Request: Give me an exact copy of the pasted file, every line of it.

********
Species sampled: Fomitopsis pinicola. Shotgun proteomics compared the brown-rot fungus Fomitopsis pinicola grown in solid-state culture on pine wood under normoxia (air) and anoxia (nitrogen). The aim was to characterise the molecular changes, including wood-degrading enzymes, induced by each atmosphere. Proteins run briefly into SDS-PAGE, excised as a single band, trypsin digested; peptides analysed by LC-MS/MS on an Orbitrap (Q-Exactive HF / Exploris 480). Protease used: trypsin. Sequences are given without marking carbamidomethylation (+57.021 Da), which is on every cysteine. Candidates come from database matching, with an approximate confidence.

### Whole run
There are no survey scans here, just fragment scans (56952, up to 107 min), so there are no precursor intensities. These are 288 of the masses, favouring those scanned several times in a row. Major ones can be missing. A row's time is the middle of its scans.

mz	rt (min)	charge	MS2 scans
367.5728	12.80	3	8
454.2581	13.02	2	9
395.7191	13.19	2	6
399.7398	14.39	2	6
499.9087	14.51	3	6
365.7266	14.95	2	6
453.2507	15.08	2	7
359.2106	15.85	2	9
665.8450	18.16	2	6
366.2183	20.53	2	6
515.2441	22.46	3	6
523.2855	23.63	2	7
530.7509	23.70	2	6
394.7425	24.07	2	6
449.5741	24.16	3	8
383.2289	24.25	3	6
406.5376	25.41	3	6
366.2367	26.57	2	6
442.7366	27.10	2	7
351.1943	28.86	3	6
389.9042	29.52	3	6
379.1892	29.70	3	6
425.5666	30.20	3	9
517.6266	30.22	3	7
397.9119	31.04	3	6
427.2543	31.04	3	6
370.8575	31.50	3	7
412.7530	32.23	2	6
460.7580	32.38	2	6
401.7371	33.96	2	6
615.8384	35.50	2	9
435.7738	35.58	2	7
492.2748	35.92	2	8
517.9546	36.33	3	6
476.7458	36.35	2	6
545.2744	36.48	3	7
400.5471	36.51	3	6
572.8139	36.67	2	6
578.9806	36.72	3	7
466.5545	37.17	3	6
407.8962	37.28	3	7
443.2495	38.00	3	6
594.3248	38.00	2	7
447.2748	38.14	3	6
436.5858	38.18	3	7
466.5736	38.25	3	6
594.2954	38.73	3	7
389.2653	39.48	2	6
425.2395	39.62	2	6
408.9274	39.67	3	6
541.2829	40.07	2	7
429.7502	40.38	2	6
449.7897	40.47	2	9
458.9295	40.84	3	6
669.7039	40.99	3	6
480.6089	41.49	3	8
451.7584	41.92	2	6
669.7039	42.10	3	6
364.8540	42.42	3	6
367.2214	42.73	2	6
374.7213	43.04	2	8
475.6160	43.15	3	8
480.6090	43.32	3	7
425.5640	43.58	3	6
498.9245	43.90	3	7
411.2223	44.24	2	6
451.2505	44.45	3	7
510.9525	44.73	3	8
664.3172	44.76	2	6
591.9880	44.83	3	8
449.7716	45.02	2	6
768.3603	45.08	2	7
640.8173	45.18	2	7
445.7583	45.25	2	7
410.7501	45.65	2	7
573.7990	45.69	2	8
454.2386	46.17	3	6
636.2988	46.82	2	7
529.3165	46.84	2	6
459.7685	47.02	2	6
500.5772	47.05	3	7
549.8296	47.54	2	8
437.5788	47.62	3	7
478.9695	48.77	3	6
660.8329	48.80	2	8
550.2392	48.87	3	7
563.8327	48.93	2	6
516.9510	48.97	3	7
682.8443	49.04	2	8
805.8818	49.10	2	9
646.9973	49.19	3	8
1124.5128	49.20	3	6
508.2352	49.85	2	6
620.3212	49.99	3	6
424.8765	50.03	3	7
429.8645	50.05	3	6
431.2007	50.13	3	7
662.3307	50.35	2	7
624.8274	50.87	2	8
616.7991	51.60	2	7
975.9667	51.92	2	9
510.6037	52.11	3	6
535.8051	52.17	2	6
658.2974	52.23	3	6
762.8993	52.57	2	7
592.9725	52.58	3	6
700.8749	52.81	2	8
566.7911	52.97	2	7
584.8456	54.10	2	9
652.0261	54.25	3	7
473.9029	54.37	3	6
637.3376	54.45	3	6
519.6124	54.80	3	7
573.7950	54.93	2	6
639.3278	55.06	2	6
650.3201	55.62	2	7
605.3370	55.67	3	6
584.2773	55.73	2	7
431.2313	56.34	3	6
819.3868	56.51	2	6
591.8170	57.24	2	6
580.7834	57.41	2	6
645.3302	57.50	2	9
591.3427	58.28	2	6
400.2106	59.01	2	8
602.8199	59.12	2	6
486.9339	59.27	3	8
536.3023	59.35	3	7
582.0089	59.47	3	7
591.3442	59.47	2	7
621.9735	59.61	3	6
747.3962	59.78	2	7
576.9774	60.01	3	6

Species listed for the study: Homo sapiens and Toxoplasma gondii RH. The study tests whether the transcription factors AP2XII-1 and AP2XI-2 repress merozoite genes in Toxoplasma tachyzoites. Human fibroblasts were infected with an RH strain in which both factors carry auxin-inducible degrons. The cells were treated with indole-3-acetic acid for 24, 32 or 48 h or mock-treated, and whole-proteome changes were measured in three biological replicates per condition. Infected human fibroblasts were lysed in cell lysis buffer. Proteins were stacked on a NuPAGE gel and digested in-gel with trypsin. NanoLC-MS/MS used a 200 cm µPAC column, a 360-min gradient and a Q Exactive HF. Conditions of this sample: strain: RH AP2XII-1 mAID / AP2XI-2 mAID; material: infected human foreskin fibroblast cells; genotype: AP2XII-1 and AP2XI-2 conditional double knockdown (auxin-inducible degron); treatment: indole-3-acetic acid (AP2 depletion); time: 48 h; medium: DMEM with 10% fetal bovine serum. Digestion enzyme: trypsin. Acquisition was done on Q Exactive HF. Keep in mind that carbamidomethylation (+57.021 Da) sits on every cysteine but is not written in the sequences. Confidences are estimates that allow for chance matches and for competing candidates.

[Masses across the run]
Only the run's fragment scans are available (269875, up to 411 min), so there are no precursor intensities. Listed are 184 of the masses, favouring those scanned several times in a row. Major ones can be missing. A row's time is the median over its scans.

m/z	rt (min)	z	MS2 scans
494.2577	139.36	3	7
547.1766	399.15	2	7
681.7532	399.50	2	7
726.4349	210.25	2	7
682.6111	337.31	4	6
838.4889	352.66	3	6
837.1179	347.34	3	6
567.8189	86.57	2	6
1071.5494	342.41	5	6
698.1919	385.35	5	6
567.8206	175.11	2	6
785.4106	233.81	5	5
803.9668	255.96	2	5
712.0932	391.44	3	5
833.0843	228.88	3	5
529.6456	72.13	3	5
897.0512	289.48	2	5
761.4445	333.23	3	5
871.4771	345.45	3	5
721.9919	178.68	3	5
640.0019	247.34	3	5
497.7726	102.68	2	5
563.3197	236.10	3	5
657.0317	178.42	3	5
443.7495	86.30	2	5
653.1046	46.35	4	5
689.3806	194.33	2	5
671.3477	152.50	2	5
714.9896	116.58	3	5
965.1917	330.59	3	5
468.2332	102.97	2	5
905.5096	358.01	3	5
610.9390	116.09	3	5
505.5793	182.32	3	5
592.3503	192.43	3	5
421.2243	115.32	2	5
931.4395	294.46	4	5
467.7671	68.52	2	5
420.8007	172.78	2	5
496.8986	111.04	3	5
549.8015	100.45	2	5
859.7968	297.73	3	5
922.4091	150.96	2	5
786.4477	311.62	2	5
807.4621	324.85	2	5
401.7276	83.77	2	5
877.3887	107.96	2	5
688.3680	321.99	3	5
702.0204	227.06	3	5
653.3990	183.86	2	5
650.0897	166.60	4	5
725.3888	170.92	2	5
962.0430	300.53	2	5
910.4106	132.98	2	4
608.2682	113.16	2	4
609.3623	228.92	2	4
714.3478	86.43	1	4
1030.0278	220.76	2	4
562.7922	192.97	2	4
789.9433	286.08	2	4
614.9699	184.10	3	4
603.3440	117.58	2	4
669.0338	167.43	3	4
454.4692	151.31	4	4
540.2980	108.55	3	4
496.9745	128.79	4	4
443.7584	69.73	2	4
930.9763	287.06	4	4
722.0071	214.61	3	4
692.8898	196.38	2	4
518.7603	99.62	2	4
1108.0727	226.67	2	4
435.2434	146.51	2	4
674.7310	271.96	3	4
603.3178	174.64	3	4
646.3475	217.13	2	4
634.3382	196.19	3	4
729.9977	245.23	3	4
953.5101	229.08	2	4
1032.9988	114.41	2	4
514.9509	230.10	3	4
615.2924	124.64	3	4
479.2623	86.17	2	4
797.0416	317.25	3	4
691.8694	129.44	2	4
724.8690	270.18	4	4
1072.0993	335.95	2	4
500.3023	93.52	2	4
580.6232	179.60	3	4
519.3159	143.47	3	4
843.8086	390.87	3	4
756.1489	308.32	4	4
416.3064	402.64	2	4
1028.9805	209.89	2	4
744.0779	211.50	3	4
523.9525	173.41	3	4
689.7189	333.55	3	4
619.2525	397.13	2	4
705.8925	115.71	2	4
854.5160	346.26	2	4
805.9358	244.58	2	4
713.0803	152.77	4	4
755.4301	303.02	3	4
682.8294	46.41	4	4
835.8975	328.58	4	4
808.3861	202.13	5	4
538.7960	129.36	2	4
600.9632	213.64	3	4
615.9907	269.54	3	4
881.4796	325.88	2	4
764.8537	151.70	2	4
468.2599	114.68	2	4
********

Species sampled: Fomitopsis pinicola. Shotgun proteomics compared the brown-rot fungus Fomitopsis pinicola grown in solid-state culture on pine wood under normoxia (air) and anoxia (nitrogen). The aim was to characterise the molecular changes, including wood-degrading enzymes, induced by each atmosphere. Proteins run briefly into SDS-PAGE, excised as a single band, trypsin digested; peptides analysed by LC-MS/MS on an Orbitrap (Q-Exactive HF / Exploris 480). Protease used: trypsin. Sequences are given without marking carbamidomethylation (+57.021 Da), which is on every cysteine. Candidates come from database matching, with an approximate confidence.

### Whole run
There are no survey scans here, just fragment scans (56952, up to 107 min), so there are no precursor intensities. These are 288 of the masses, favouring those scanned several times in a row. Major ones can be missing. A row's time is the middle of its scans.

mz	rt (min)	charge	MS2 scans
367.5728	12.80	3	8
454.2581	13.02	2	9
395.7191	13.19	2	6
399.7398	14.39	2	6
499.9087	14.51	3	6
365.7266	14.95	2	6
453.2507	15.08	2	7
359.2106	15.85	2	9
665.8450	18.16	2	6
366.2183	20.53	2	6
515.2441	22.46	3	6
523.2855	23.63	2	7
530.7509	23.70	2	6
394.7425	24.07	2	6
449.5741	24.16	3	8
383.2289	24.25	3	6
406.5376	25.41	3	6
366.2367	26.57	2	6
442.7366	27.10	2	7
351.1943	28.86	3	6
389.9042	29.52	3	6
379.1892	29.70	3	6
425.5666	30.20	3	9
517.6266	30.22	3	7
397.9119	31.04	3	6
427.2543	31.04	3	6
370.8575	31.50	3	7
412.7530	32.23	2	6
460.7580	32.38	2	6
401.7371	33.96	2	6
615.8384	35.50	2	9
435.7738	35.58	2	7
492.2748	35.92	2	8
517.9546	36.33	3	6
476.7458	36.35	2	6
545.2744	36.48	3	7
400.5471	36.51	3	6
572.8139	36.67	2	6
578.9806	36.72	3	7
466.5545	37.17	3	6
407.8962	37.28	3	7
443.2495	38.00	3	6
594.3248	38.00	2	7
447.2748	38.14	3	6
436.5858	38.18	3	7
466.5736	38.25	3	6
594.2954	38.73	3	7
389.2653	39.48	2	6
425.2395	39.62	2	6
408.9274	39.67	3	6
541.2829	40.07	2	7
429.7502	40.38	2	6
449.7897	40.47	2	9
458.9295	40.84	3	6
669.7039	40.99	3	6
480.6089	41.49	3	8
451.7584	41.92	2	6
669.7039	42.10	3	6
364.8540	42.42	3	6
367.2214	42.73	2	6
374.7213	43.04	2	8
475.6160	43.15	3	8
480.6090	43.32	3	7
425.5640	43.58	3	6
498.9245	43.90	3	7
411.2223	44.24	2	6
451.2505	44.45	3	7
510.9525	44.73	3	8
664.3172	44.76	2	6
591.9880	44.83	3	8
449.7716	45.02	2	6
768.3603	45.08	2	7
640.8173	45.18	2	7
445.7583	45.25	2	7
410.7501	45.65	2	7
573.7990	45.69	2	8
454.2386	46.17	3	6
636.2988	46.82	2	7
529.3165	46.84	2	6
459.7685	47.02	2	6
500.5772	47.05	3	7
549.8296	47.54	2	8
437.5788	47.62	3	7
478.9695	48.77	3	6
660.8329	48.80	2	8
550.2392	48.87	3	7
563.8327	48.93	2	6
516.9510	48.97	3	7
682.8443	49.04	2	8
805.8818	49.10	2	9
646.9973	49.19	3	8
1124.5128	49.20	3	6
508.2352	49.85	2	6
620.3212	49.99	3	6
424.8765	50.03	3	7
429.8645	50.05	3	6
431.2007	50.13	3	7
662.3307	50.35	2	7
624.8274	50.87	2	8
616.7991	51.60	2	7
975.9667	51.92	2	9
510.6037	52.11	3	6
535.8051	52.17	2	6
658.2974	52.23	3	6
762.8993	52.57	2	7
592.9725	52.58	3	6
700.8749	52.81	2	8
566.7911	52.97	2	7
584.8456	54.10	2	9
652.0261	54.25	3	7
473.9029	54.37	3	6
637.3376	54.45	3	6
519.6124	54.80	3	7
573.7950	54.93	2	6
639.3278	55.06	2	6
650.3201	55.62	2	7
605.3370	55.67	3	6
584.2773	55.73	2	7
431.2313	56.34	3	6
819.3868	56.51	2	6
591.8170	57.24	2	6
580.7834	57.41	2	6
645.3302	57.50	2	9
591.3427	58.28	2	6
400.2106	59.01	2	8
602.8199	59.12	2	6
486.9339	59.27	3	8
536.3023	59.35	3	7
582.0089	59.47	3	7
591.3442	59.47	2	7
621.9735	59.61	3	6
747.3962	59.78	2	7
576.9774	60.01	3	6

Species listed for the study: Homo sapiens and Toxoplasma gondii RH. The study tests whether the transcription factors AP2XII-1 and AP2XI-2 repress merozoite genes in Toxoplasma tachyzoites. Human fibroblasts were infected with an RH strain in which both factors carry auxin-inducible degrons. The cells were treated with indole-3-acetic acid for 24, 32 or 48 h or mock-treated, and whole-proteome changes were measured in three biological replicates per condition. Infected human fibroblasts were lysed in cell lysis buffer. Proteins were stacked on a NuPAGE gel and digested in-gel with trypsin. NanoLC-MS/MS used a 200 cm µPAC column, a 360-min gradient and a Q Exactive HF. Conditions of this sample: strain: RH AP2XII-1 mAID / AP2XI-2 mAID; material: infected human foreskin fibroblast cells; genotype: AP2XII-1 and AP2XI-2 conditional double knockdown (auxin-inducible degron); treatment: indole-3-acetic acid (AP2 depletion); time: 48 h; medium: DMEM with 10% fetal bovine serum. Digestion enzyme: trypsin. Acquisition was done on Q Exactive HF. Keep in mind that carbamidomethylation (+57.021 Da) sits on every cysteine but is not written in the sequences. Confidences are estimates that allow for chance matches and for competing candidates.

[Masses across the run]
Only the run's fragment scans are available (269875, up to 411 min), so there are no precursor intensities. Listed are 184 of the masses, favouring those scanned several times in a row. Major ones can be missing. A row's time is the median over its scans.

m/z	rt (min)	z	MS2 scans
494.2577	139.36	3	7
547.1766	399.15	2	7
681.7532	399.50	2	7
726.4349	210.25	2	7
682.6111	337.31	4	6
838.4889	352.66	3	6
837.1179	347.34	3	6
567.8189	86.57	2	6
1071.5494	342.41	5	6
698.1919	385.35	5	6
567.8206	175.11	2	6
785.4106	233.81	5	5
803.9668	255.96	2	5
712.0932	391.44	3	5
833.0843	228.88	3	5
529.6456	72.13	3	5
897.0512	289.48	2	5
761.4445	333.23	3	5
871.4771	345.45	3	5
721.9919	178.68	3	5
640.0019	247.34	3	5
497.7726	102.68	2	5
563.3197	236.10	3	5
657.0317	178.42	3	5
443.7495	86.30	2	5
653.1046	46.35	4	5
689.3806	194.33	2	5
671.3477	152.50	2	5
714.9896	116.58	3	5
965.1917	330.59	3	5
468.2332	102.97	2	5
905.5096	358.01	3	5
610.9390	116.09	3	5
505.5793	182.32	3	5
592.3503	192.43	3	5
421.2243	115.32	2	5
931.4395	294.46	4	5
467.7671	68.52	2	5
420.8007	172.78	2	5
496.8986	111.04	3	5
549.8015	100.45	2	5
859.7968	297.73	3	5
922.4091	150.96	2	5
786.4477	311.62	2	5
807.4621	324.85	2	5
401.7276	83.77	2	5
877.3887	107.96	2	5
688.3680	321.99	3	5
702.0204	227.06	3	5
653.3990	183.86	2	5
650.0897	166.60	4	5
725.3888	170.92	2	5
962.0430	300.53	2	5
910.4106	132.98	2	4
608.2682	113.16	2	4
609.3623	228.92	2	4
714.3478	86.43	1	4
1030.0278	220.76	2	4
562.7922	192.97	2	4
789.9433	286.08	2	4
614.9699	184.10	3	4
603.3440	117.58	2	4
669.0338	167.43	3	4
454.4692	151.31	4	4
540.2980	108.55	3	4
496.9745	128.79	4	4
443.7584	69.73	2	4
930.9763	287.06	4	4
722.0071	214.61	3	4
692.8898	196.38	2	4
518.7603	99.62	2	4
1108.0727	226.67	2	4
435.2434	146.51	2	4
674.7310	271.96	3	4
603.3178	174.64	3	4
646.3475	217.13	2	4
634.3382	196.19	3	4
729.9977	245.23	3	4
953.5101	229.08	2	4
1032.9988	114.41	2	4
514.9509	230.10	3	4
615.2924	124.64	3	4
479.2623	86.17	2	4
797.0416	317.25	3	4
691.8694	129.44	2	4
724.8690	270.18	4	4
1072.0993	335.95	2	4
500.3023	93.52	2	4
580.6232	179.60	3	4
519.3159	143.47	3	4
843.8086	390.87	3	4
756.1489	308.32	4	4
416.3064	402.64	2	4
1028.9805	209.89	2	4
744.0779	211.50	3	4
523.9525	173.41	3	4
689.7189	333.55	3	4
619.2525	397.13	2	4
705.8925	115.71	2	4
854.5160	346.26	2	4
805.9358	244.58	2	4
713.0803	152.77	4	4
755.4301	303.02	3	4
682.8294	46.41	4	4
835.8975	328.58	4	4
808.3861	202.13	5	4
538.7960	129.36	2	4
600.9632	213.64	3	4
615.9907	269.54	3	4
881.4796	325.88	2	4
764.8537	151.70	2	4
468.2599	114.68	2	4